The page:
Intersection of Two Hot Buttons - Religion & the Transgender Employee
by Michael Fox
Last year I noted there had been a spate of cases focusing on the intersection between religion and Title VII. See, Ministerial Exemption Covers Organist, But Not Chaplain? and The Words of the Gospel Set to Messiah or to 3 Blind Mice? Now add a transgendered employee, represented by the attorney who has had success making claims on behalf of transgendered employees (Randi Barnabee) in the Circuit (6th) which has been the most receptive to such claims, to what was already a volatile mix and you are headed for a barn burner of a case. Or at least the potential for one is brewing at Spring Arbor University which has dismissed Professor Julie Marie Nemecek, formerly John Nemecek, allegedly for not modeling behavior consistent with Christian beliefs.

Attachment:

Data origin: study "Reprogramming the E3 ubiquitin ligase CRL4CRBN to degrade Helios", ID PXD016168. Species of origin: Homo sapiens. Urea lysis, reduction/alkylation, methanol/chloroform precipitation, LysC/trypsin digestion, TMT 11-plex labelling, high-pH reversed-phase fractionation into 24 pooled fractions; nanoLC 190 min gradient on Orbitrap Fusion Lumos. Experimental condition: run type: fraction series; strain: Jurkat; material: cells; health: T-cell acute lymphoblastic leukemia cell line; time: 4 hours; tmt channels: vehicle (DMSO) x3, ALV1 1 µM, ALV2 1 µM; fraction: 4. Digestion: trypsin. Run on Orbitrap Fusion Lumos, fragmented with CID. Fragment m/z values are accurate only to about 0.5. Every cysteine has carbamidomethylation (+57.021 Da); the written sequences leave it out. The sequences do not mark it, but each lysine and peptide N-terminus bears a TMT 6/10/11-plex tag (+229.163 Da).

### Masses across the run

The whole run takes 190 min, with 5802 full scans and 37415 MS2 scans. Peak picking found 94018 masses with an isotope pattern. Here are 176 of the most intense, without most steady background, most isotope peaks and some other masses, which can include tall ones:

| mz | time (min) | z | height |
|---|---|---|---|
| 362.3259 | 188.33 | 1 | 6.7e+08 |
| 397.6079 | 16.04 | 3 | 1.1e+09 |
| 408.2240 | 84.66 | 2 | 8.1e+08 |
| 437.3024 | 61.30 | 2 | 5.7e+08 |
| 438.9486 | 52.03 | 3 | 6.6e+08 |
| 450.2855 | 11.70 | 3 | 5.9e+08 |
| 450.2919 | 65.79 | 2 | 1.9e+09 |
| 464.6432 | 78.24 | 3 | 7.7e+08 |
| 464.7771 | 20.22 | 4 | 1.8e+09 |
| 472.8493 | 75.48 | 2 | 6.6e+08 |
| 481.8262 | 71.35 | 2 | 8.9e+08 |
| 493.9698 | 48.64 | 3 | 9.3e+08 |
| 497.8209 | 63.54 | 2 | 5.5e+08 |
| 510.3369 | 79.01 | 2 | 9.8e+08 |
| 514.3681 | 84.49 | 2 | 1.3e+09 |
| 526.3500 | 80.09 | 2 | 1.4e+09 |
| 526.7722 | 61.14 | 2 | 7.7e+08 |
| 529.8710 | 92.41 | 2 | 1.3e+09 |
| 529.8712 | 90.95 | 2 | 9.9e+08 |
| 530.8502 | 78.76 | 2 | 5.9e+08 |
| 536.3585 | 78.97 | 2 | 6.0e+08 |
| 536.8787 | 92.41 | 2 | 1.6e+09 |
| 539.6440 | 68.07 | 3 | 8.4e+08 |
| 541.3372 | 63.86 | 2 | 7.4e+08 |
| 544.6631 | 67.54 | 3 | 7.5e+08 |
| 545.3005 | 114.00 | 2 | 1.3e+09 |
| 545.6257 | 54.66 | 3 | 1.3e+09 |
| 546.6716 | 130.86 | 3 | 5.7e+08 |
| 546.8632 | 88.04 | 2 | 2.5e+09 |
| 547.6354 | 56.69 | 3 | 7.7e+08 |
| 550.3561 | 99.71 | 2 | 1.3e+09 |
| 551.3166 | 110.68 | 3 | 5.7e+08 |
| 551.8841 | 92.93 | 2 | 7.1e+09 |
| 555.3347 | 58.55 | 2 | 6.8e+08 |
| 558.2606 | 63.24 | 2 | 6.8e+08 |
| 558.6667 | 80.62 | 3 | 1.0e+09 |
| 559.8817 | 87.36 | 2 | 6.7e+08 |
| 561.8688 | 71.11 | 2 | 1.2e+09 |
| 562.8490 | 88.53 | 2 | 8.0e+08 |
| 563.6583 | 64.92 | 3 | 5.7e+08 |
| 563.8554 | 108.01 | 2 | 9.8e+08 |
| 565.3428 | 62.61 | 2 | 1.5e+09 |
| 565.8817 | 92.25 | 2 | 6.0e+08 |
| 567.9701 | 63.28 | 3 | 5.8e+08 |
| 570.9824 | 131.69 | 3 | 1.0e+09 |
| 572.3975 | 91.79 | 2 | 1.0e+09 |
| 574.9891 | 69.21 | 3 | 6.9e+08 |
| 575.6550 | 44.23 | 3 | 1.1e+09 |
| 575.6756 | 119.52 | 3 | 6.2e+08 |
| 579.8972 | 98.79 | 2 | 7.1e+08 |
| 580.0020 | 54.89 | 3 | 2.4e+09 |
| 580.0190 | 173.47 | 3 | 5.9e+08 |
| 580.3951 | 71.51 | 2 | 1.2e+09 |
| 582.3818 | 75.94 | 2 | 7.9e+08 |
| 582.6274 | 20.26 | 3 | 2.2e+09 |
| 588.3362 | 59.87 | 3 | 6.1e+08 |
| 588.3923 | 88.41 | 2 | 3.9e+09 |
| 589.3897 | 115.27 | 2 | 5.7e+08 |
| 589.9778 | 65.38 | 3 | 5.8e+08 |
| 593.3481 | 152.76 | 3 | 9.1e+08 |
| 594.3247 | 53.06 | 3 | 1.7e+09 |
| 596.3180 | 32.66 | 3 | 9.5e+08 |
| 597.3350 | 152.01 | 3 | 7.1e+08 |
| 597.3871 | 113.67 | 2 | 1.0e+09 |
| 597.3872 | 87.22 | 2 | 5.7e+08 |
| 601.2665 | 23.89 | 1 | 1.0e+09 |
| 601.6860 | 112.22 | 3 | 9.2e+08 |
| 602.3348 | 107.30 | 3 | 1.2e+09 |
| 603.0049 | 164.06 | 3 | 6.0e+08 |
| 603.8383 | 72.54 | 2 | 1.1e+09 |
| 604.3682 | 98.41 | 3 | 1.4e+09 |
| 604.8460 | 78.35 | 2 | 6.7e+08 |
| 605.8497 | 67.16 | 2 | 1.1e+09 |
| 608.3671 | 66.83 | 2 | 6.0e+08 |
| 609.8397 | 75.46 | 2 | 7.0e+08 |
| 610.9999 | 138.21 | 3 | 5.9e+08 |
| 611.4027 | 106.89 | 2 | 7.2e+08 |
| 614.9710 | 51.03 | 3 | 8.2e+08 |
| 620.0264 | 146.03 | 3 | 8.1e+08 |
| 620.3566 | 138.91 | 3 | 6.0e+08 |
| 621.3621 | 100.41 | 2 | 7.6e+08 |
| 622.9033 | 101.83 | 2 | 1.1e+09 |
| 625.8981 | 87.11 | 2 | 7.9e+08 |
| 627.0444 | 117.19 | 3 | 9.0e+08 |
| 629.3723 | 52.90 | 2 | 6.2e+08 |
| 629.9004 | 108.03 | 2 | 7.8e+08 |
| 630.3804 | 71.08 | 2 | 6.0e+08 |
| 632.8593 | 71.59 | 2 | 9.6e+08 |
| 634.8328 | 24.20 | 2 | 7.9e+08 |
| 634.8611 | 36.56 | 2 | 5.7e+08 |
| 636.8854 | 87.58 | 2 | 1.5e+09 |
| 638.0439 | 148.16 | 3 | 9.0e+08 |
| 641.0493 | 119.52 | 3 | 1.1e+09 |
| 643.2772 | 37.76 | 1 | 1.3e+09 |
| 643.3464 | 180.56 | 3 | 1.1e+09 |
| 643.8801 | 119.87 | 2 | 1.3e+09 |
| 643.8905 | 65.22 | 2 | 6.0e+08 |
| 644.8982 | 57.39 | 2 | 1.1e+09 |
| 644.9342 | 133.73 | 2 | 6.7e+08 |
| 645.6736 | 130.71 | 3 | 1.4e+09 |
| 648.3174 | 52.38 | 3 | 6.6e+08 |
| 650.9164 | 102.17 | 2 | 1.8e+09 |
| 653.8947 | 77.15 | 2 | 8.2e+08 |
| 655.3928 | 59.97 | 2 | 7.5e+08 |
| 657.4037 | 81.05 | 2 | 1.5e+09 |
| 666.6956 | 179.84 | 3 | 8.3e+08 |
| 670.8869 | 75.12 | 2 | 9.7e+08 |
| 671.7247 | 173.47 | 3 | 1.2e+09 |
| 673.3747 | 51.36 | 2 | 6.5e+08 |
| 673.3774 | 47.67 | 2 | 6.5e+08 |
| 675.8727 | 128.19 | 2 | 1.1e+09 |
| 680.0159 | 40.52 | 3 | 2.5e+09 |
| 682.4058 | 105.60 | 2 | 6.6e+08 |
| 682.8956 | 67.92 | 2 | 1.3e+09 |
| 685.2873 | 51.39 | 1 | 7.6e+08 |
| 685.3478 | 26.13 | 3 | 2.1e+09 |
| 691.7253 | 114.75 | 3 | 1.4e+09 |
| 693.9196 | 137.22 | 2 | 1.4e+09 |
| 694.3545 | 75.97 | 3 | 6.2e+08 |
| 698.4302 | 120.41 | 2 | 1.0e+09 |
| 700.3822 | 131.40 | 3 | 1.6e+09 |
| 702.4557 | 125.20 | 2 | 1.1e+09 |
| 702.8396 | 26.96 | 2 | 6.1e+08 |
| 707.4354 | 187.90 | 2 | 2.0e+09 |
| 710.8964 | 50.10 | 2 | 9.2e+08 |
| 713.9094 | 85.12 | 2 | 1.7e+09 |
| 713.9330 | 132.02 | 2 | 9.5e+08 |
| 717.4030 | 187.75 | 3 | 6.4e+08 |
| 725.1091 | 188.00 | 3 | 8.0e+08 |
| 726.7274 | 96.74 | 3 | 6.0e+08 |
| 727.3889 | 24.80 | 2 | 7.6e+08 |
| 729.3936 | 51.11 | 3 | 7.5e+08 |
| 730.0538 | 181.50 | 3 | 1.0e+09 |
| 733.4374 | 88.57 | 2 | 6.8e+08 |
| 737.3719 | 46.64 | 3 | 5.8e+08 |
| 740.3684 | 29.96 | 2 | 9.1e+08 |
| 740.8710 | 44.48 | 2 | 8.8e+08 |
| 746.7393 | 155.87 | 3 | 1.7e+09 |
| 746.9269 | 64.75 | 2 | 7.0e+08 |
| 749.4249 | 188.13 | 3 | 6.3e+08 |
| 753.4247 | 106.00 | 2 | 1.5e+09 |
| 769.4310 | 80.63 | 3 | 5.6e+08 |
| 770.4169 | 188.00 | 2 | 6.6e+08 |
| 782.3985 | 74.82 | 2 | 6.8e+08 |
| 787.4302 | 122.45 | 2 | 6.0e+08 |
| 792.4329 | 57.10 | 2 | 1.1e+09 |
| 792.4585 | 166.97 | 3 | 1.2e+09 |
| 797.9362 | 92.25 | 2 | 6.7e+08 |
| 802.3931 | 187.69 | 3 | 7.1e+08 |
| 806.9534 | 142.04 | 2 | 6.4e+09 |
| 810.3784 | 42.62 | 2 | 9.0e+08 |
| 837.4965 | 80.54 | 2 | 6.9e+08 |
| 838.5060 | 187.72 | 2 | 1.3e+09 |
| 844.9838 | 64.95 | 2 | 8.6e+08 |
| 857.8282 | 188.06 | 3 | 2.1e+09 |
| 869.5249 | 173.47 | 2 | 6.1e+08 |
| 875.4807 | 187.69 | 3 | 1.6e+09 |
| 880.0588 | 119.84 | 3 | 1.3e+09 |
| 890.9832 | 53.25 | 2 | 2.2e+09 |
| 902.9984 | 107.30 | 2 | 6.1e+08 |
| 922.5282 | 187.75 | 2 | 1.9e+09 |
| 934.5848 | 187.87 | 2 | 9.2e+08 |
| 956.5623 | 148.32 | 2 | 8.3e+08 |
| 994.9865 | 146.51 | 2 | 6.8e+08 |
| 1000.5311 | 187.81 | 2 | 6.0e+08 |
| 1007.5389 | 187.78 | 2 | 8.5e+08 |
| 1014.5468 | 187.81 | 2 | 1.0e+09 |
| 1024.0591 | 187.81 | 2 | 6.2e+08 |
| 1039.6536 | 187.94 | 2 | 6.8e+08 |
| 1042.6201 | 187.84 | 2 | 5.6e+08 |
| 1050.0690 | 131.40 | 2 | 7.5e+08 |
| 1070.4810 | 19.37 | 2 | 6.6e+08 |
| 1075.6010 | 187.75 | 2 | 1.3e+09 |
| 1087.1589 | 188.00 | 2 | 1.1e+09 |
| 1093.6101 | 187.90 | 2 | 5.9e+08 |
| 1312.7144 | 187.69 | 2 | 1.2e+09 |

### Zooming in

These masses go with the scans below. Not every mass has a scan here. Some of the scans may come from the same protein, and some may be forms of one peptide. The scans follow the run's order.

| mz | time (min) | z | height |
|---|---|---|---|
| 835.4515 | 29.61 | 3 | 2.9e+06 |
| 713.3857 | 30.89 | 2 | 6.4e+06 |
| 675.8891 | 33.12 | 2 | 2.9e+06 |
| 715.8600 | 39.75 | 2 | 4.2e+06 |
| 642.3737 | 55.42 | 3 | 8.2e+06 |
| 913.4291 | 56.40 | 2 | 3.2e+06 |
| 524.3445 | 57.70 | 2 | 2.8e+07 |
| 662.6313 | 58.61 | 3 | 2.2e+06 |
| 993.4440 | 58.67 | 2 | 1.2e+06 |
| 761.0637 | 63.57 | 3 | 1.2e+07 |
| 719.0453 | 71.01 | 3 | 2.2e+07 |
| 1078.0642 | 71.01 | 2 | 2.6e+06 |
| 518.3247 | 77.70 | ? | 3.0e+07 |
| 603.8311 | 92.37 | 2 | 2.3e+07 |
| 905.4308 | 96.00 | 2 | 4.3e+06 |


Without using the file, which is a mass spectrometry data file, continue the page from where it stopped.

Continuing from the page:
Thanks to Professor Jillian Todd Weiss, who specializes in transgender research (and is transgendered herself) for the heads up. Complete details can be found at University firing transgender prof, at her blog, Transgender Workplace Diversity. Her view is that the University is unlikely to succeed with its bfoq argument.
A slightly different opinion comes from Robert Tuttle, a professor of law and religion at George Washington University in Washington, quoted in an article on the case at Inside HigherEd, thinks the University may have a stronger claim on removing her as a dean than as a faculty member. Two other points he makes are unlikely to be subject to much challenge:
- “It’s a really messy area of law,” and
- "It’ll be interesting to watch.”